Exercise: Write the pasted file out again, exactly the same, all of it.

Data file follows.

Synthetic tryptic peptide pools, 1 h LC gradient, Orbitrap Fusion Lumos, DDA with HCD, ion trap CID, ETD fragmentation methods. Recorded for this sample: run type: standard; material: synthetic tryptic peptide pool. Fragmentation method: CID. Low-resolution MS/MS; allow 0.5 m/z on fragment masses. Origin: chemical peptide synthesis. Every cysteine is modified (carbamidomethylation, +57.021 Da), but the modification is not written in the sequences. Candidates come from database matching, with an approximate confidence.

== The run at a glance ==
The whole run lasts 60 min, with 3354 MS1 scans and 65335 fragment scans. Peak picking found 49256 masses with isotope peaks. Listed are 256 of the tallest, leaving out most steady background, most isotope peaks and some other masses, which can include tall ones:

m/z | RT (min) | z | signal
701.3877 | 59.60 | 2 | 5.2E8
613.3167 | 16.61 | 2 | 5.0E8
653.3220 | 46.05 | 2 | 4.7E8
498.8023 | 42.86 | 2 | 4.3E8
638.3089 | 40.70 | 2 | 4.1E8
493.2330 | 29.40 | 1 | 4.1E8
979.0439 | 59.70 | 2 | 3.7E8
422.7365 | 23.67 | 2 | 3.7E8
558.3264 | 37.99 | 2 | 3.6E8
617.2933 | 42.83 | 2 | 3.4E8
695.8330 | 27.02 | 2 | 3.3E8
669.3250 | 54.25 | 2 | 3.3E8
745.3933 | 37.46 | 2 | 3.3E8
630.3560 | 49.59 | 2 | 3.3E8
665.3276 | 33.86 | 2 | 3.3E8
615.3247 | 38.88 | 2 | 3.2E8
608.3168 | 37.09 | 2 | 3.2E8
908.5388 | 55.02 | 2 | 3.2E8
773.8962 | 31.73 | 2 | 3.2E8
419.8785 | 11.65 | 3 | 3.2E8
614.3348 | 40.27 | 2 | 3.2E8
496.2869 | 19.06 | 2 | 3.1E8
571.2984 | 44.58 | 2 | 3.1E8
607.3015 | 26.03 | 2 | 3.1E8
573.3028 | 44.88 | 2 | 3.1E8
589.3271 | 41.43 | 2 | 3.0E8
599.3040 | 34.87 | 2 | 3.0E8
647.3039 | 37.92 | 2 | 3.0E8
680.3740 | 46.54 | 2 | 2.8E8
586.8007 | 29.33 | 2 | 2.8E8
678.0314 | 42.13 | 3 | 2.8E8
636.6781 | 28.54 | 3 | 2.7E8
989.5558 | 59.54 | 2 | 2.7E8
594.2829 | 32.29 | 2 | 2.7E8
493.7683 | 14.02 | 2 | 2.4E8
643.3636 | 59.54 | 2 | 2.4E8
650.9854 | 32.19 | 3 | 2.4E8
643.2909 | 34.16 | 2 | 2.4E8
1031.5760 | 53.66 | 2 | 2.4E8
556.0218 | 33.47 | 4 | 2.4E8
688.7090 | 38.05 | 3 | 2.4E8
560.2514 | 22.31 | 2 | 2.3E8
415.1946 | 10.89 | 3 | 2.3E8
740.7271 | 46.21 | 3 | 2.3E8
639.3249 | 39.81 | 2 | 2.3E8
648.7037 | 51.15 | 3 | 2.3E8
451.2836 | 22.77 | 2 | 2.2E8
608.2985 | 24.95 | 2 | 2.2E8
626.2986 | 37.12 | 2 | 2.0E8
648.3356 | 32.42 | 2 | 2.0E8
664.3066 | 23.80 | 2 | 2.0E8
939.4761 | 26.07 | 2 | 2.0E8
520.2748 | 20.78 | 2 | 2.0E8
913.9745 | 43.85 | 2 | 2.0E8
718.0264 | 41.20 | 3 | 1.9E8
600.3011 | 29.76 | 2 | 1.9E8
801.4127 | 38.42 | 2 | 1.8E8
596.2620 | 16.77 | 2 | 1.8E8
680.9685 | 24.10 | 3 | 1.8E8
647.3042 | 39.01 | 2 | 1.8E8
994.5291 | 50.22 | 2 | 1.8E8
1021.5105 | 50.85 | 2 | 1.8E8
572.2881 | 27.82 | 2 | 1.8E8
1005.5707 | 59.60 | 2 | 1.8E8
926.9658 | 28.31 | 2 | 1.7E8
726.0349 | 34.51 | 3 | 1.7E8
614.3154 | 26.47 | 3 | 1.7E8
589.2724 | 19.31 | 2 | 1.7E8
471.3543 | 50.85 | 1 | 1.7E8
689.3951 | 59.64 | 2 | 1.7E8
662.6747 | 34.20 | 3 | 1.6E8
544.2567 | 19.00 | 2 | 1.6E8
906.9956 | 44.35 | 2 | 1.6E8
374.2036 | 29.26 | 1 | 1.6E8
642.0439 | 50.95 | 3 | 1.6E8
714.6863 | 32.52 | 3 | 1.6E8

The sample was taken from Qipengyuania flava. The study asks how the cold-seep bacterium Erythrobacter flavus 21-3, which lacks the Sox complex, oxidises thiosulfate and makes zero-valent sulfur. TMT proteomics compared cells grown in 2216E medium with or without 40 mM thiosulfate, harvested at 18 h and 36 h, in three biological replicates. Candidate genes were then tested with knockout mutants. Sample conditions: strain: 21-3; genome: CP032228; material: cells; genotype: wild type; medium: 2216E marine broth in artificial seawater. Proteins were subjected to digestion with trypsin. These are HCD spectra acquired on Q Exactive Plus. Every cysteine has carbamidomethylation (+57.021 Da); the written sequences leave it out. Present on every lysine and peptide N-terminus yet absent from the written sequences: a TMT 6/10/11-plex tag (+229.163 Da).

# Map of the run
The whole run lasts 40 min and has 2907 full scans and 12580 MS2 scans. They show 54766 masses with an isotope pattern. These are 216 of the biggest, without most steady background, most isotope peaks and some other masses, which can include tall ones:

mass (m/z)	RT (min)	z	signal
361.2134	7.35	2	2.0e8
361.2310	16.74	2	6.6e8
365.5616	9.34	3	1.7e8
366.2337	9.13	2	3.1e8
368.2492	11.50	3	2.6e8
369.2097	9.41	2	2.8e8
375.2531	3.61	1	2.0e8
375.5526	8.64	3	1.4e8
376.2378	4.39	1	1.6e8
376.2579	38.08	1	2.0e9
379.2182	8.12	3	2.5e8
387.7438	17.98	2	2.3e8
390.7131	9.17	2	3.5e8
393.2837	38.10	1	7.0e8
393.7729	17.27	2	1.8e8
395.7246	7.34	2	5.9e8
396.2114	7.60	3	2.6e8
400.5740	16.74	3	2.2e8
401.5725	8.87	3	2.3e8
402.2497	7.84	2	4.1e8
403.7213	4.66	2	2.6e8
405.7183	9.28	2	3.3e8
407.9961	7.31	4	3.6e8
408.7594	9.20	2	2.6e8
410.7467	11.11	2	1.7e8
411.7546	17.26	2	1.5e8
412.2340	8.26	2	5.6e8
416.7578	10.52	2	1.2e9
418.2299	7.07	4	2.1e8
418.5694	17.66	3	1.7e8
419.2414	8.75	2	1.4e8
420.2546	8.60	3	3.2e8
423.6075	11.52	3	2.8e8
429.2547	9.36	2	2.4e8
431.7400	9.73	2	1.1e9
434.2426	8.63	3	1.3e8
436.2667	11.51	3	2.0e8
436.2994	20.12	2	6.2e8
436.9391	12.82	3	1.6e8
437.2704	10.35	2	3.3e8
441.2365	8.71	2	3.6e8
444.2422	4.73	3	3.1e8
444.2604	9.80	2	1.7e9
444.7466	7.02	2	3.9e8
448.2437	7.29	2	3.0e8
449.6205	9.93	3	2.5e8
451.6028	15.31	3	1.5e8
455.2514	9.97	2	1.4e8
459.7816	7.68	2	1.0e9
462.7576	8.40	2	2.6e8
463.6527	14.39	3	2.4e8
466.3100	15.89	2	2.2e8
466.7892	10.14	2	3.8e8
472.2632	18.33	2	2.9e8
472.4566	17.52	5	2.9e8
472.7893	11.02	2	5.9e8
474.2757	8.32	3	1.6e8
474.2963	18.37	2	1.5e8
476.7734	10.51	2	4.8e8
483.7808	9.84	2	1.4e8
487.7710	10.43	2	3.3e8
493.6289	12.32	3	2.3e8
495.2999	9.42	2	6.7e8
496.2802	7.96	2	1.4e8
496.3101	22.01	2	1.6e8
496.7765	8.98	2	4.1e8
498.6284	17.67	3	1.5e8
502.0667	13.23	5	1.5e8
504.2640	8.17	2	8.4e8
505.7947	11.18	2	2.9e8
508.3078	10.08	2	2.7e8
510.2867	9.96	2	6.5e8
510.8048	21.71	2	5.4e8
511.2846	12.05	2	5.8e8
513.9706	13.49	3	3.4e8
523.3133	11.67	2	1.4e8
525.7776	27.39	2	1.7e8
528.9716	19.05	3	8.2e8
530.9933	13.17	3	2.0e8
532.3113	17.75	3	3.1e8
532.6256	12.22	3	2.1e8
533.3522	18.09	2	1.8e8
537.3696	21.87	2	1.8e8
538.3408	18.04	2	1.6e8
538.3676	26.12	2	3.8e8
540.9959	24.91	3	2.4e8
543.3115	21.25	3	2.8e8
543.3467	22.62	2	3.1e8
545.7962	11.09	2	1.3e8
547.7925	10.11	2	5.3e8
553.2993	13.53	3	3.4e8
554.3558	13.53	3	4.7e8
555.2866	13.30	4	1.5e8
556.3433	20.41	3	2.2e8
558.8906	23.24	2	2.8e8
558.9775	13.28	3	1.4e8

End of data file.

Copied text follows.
Synthetic tryptic peptide pools, 1 h LC gradient, Orbitrap Fusion Lumos, DDA with HCD, ion trap CID, ETD fragmentation methods. Recorded for this sample: run type: standard; material: synthetic tryptic peptide pool. Fragmentation method: CID. Low-resolution MS/MS; allow 0.5 m/z on fragment masses. Origin: chemical peptide synthesis. Every cysteine is modified (carbamidomethylation, +57.021 Da), but the modification is not written in the sequences. Candidates come from database matching, with an approximate confidence.

== The run at a glance ==
The whole run lasts 60 min, with 3354 MS1 scans and 65335 fragment scans. Peak picking found 49256 masses with isotope peaks. Listed are 256 of the tallest, leaving out most steady background, most isotope peaks and some other masses, which can include tall ones:

m/z | RT (min) | z | signal
701.3877 | 59.60 | 2 | 5.2E8
613.3167 | 16.61 | 2 | 5.0E8
653.3220 | 46.05 | 2 | 4.7E8
498.8023 | 42.86 | 2 | 4.3E8
638.3089 | 40.70 | 2 | 4.1E8
493.2330 | 29.40 | 1 | 4.1E8
979.0439 | 59.70 | 2 | 3.7E8
422.7365 | 23.67 | 2 | 3.7E8
558.3264 | 37.99 | 2 | 3.6E8
617.2933 | 42.83 | 2 | 3.4E8
695.8330 | 27.02 | 2 | 3.3E8
669.3250 | 54.25 | 2 | 3.3E8
745.3933 | 37.46 | 2 | 3.3E8
630.3560 | 49.59 | 2 | 3.3E8
665.3276 | 33.86 | 2 | 3.3E8
615.3247 | 38.88 | 2 | 3.2E8
608.3168 | 37.09 | 2 | 3.2E8
908.5388 | 55.02 | 2 | 3.2E8
773.8962 | 31.73 | 2 | 3.2E8
419.8785 | 11.65 | 3 | 3.2E8
614.3348 | 40.27 | 2 | 3.2E8
496.2869 | 19.06 | 2 | 3.1E8
571.2984 | 44.58 | 2 | 3.1E8
607.3015 | 26.03 | 2 | 3.1E8
573.3028 | 44.88 | 2 | 3.1E8
589.3271 | 41.43 | 2 | 3.0E8
599.3040 | 34.87 | 2 | 3.0E8
647.3039 | 37.92 | 2 | 3.0E8
680.3740 | 46.54 | 2 | 2.8E8
586.8007 | 29.33 | 2 | 2.8E8
678.0314 | 42.13 | 3 | 2.8E8
636.6781 | 28.54 | 3 | 2.7E8
989.5558 | 59.54 | 2 | 2.7E8
594.2829 | 32.29 | 2 | 2.7E8
493.7683 | 14.02 | 2 | 2.4E8
643.3636 | 59.54 | 2 | 2.4E8
650.9854 | 32.19 | 3 | 2.4E8
643.2909 | 34.16 | 2 | 2.4E8
1031.5760 | 53.66 | 2 | 2.4E8
556.0218 | 33.47 | 4 | 2.4E8
688.7090 | 38.05 | 3 | 2.4E8
560.2514 | 22.31 | 2 | 2.3E8
415.1946 | 10.89 | 3 | 2.3E8
740.7271 | 46.21 | 3 | 2.3E8
639.3249 | 39.81 | 2 | 2.3E8
648.7037 | 51.15 | 3 | 2.3E8
451.2836 | 22.77 | 2 | 2.2E8
608.2985 | 24.95 | 2 | 2.2E8
626.2986 | 37.12 | 2 | 2.0E8
648.3356 | 32.42 | 2 | 2.0E8
664.3066 | 23.80 | 2 | 2.0E8
939.4761 | 26.07 | 2 | 2.0E8
520.2748 | 20.78 | 2 | 2.0E8
913.9745 | 43.85 | 2 | 2.0E8
718.0264 | 41.20 | 3 | 1.9E8
600.3011 | 29.76 | 2 | 1.9E8
801.4127 | 38.42 | 2 | 1.8E8
596.2620 | 16.77 | 2 | 1.8E8
680.9685 | 24.10 | 3 | 1.8E8
647.3042 | 39.01 | 2 | 1.8E8
994.5291 | 50.22 | 2 | 1.8E8
1021.5105 | 50.85 | 2 | 1.8E8
572.2881 | 27.82 | 2 | 1.8E8
1005.5707 | 59.60 | 2 | 1.8E8
926.9658 | 28.31 | 2 | 1.7E8
726.0349 | 34.51 | 3 | 1.7E8
614.3154 | 26.47 | 3 | 1.7E8
589.2724 | 19.31 | 2 | 1.7E8
471.3543 | 50.85 | 1 | 1.7E8
689.3951 | 59.64 | 2 | 1.7E8
662.6747 | 34.20 | 3 | 1.6E8
544.2567 | 19.00 | 2 | 1.6E8
906.9956 | 44.35 | 2 | 1.6E8
374.2036 | 29.26 | 1 | 1.6E8
642.0439 | 50.95 | 3 | 1.6E8
714.6863 | 32.52 | 3 | 1.6E8

The sample was taken from Qipengyuania flava. The study asks how the cold-seep bacterium Erythrobacter flavus 21-3, which lacks the Sox complex, oxidises thiosulfate and makes zero-valent sulfur. TMT proteomics compared cells grown in 2216E medium with or without 40 mM thiosulfate, harvested at 18 h and 36 h, in three biological replicates. Candidate genes were then tested with knockout mutants. Sample conditions: strain: 21-3; genome: CP032228; material: cells; genotype: wild type; medium: 2216E marine broth in artificial seawater. Proteins were subjected to digestion with trypsin. These are HCD spectra acquired on Q Exactive Plus. Every cysteine has carbamidomethylation (+57.021 Da); the written sequences leave it out. Present on every lysine and peptide N-terminus yet absent from the written sequences: a TMT 6/10/11-plex tag (+229.163 Da).

# Map of the run
The whole run lasts 40 min and has 2907 full scans and 12580 MS2 scans. They show 54766 masses with an isotope pattern. These are 216 of the biggest, without most steady background, most isotope peaks and some other masses, which can include tall ones:

mass (m/z)	RT (min)	z	signal
361.2134	7.35	2	2.0e8
361.2310	16.74	2	6.6e8
365.5616	9.34	3	1.7e8
366.2337	9.13	2	3.1e8
368.2492	11.50	3	2.6e8
369.2097	9.41	2	2.8e8
375.2531	3.61	1	2.0e8
375.5526	8.64	3	1.4e8
376.2378	4.39	1	1.6e8
376.2579	38.08	1	2.0e9
379.2182	8.12	3	2.5e8
387.7438	17.98	2	2.3e8
390.7131	9.17	2	3.5e8
393.2837	38.10	1	7.0e8
393.7729	17.27	2	1.8e8
395.7246	7.34	2	5.9e8
396.2114	7.60	3	2.6e8
400.5740	16.74	3	2.2e8
401.5725	8.87	3	2.3e8
402.2497	7.84	2	4.1e8
403.7213	4.66	2	2.6e8
405.7183	9.28	2	3.3e8
407.9961	7.31	4	3.6e8
408.7594	9.20	2	2.6e8
410.7467	11.11	2	1.7e8
411.7546	17.26	2	1.5e8
412.2340	8.26	2	5.6e8
416.7578	10.52	2	1.2e9
418.2299	7.07	4	2.1e8
418.5694	17.66	3	1.7e8
419.2414	8.75	2	1.4e8
420.2546	8.60	3	3.2e8
423.6075	11.52	3	2.8e8
429.2547	9.36	2	2.4e8
431.7400	9.73	2	1.1e9
434.2426	8.63	3	1.3e8
436.2667	11.51	3	2.0e8
436.2994	20.12	2	6.2e8
436.9391	12.82	3	1.6e8
437.2704	10.35	2	3.3e8
441.2365	8.71	2	3.6e8
444.2422	4.73	3	3.1e8
444.2604	9.80	2	1.7e9
444.7466	7.02	2	3.9e8
448.2437	7.29	2	3.0e8
449.6205	9.93	3	2.5e8
451.6028	15.31	3	1.5e8
455.2514	9.97	2	1.4e8
459.7816	7.68	2	1.0e9
462.7576	8.40	2	2.6e8
463.6527	14.39	3	2.4e8
466.3100	15.89	2	2.2e8
466.7892	10.14	2	3.8e8
472.2632	18.33	2	2.9e8
472.4566	17.52	5	2.9e8
472.7893	11.02	2	5.9e8
474.2757	8.32	3	1.6e8
474.2963	18.37	2	1.5e8
476.7734	10.51	2	4.8e8
483.7808	9.84	2	1.4e8
487.7710	10.43	2	3.3e8
493.6289	12.32	3	2.3e8
495.2999	9.42	2	6.7e8
496.2802	7.96	2	1.4e8
496.3101	22.01	2	1.6e8
496.7765	8.98	2	4.1e8
498.6284	17.67	3	1.5e8
502.0667	13.23	5	1.5e8
504.2640	8.17	2	8.4e8
505.7947	11.18	2	2.9e8
508.3078	10.08	2	2.7e8
510.2867	9.96	2	6.5e8
510.8048	21.71	2	5.4e8
511.2846	12.05	2	5.8e8
513.9706	13.49	3	3.4e8
523.3133	11.67	2	1.4e8
525.7776	27.39	2	1.7e8
528.9716	19.05	3	8.2e8
530.9933	13.17	3	2.0e8
532.3113	17.75	3	3.1e8
532.6256	12.22	3	2.1e8
533.3522	18.09	2	1.8e8
537.3696	21.87	2	1.8e8
538.3408	18.04	2	1.6e8
538.3676	26.12	2	3.8e8
540.9959	24.91	3	2.4e8
543.3115	21.25	3	2.8e8
543.3467	22.62	2	3.1e8
545.7962	11.09	2	1.3e8
547.7925	10.11	2	5.3e8
553.2993	13.53	3	3.4e8
554.3558	13.53	3	4.7e8
555.2866	13.30	4	1.5e8
556.3433	20.41	3	2.2e8
558.8906	23.24	2	2.8e8
558.9775	13.28	3	1.4e8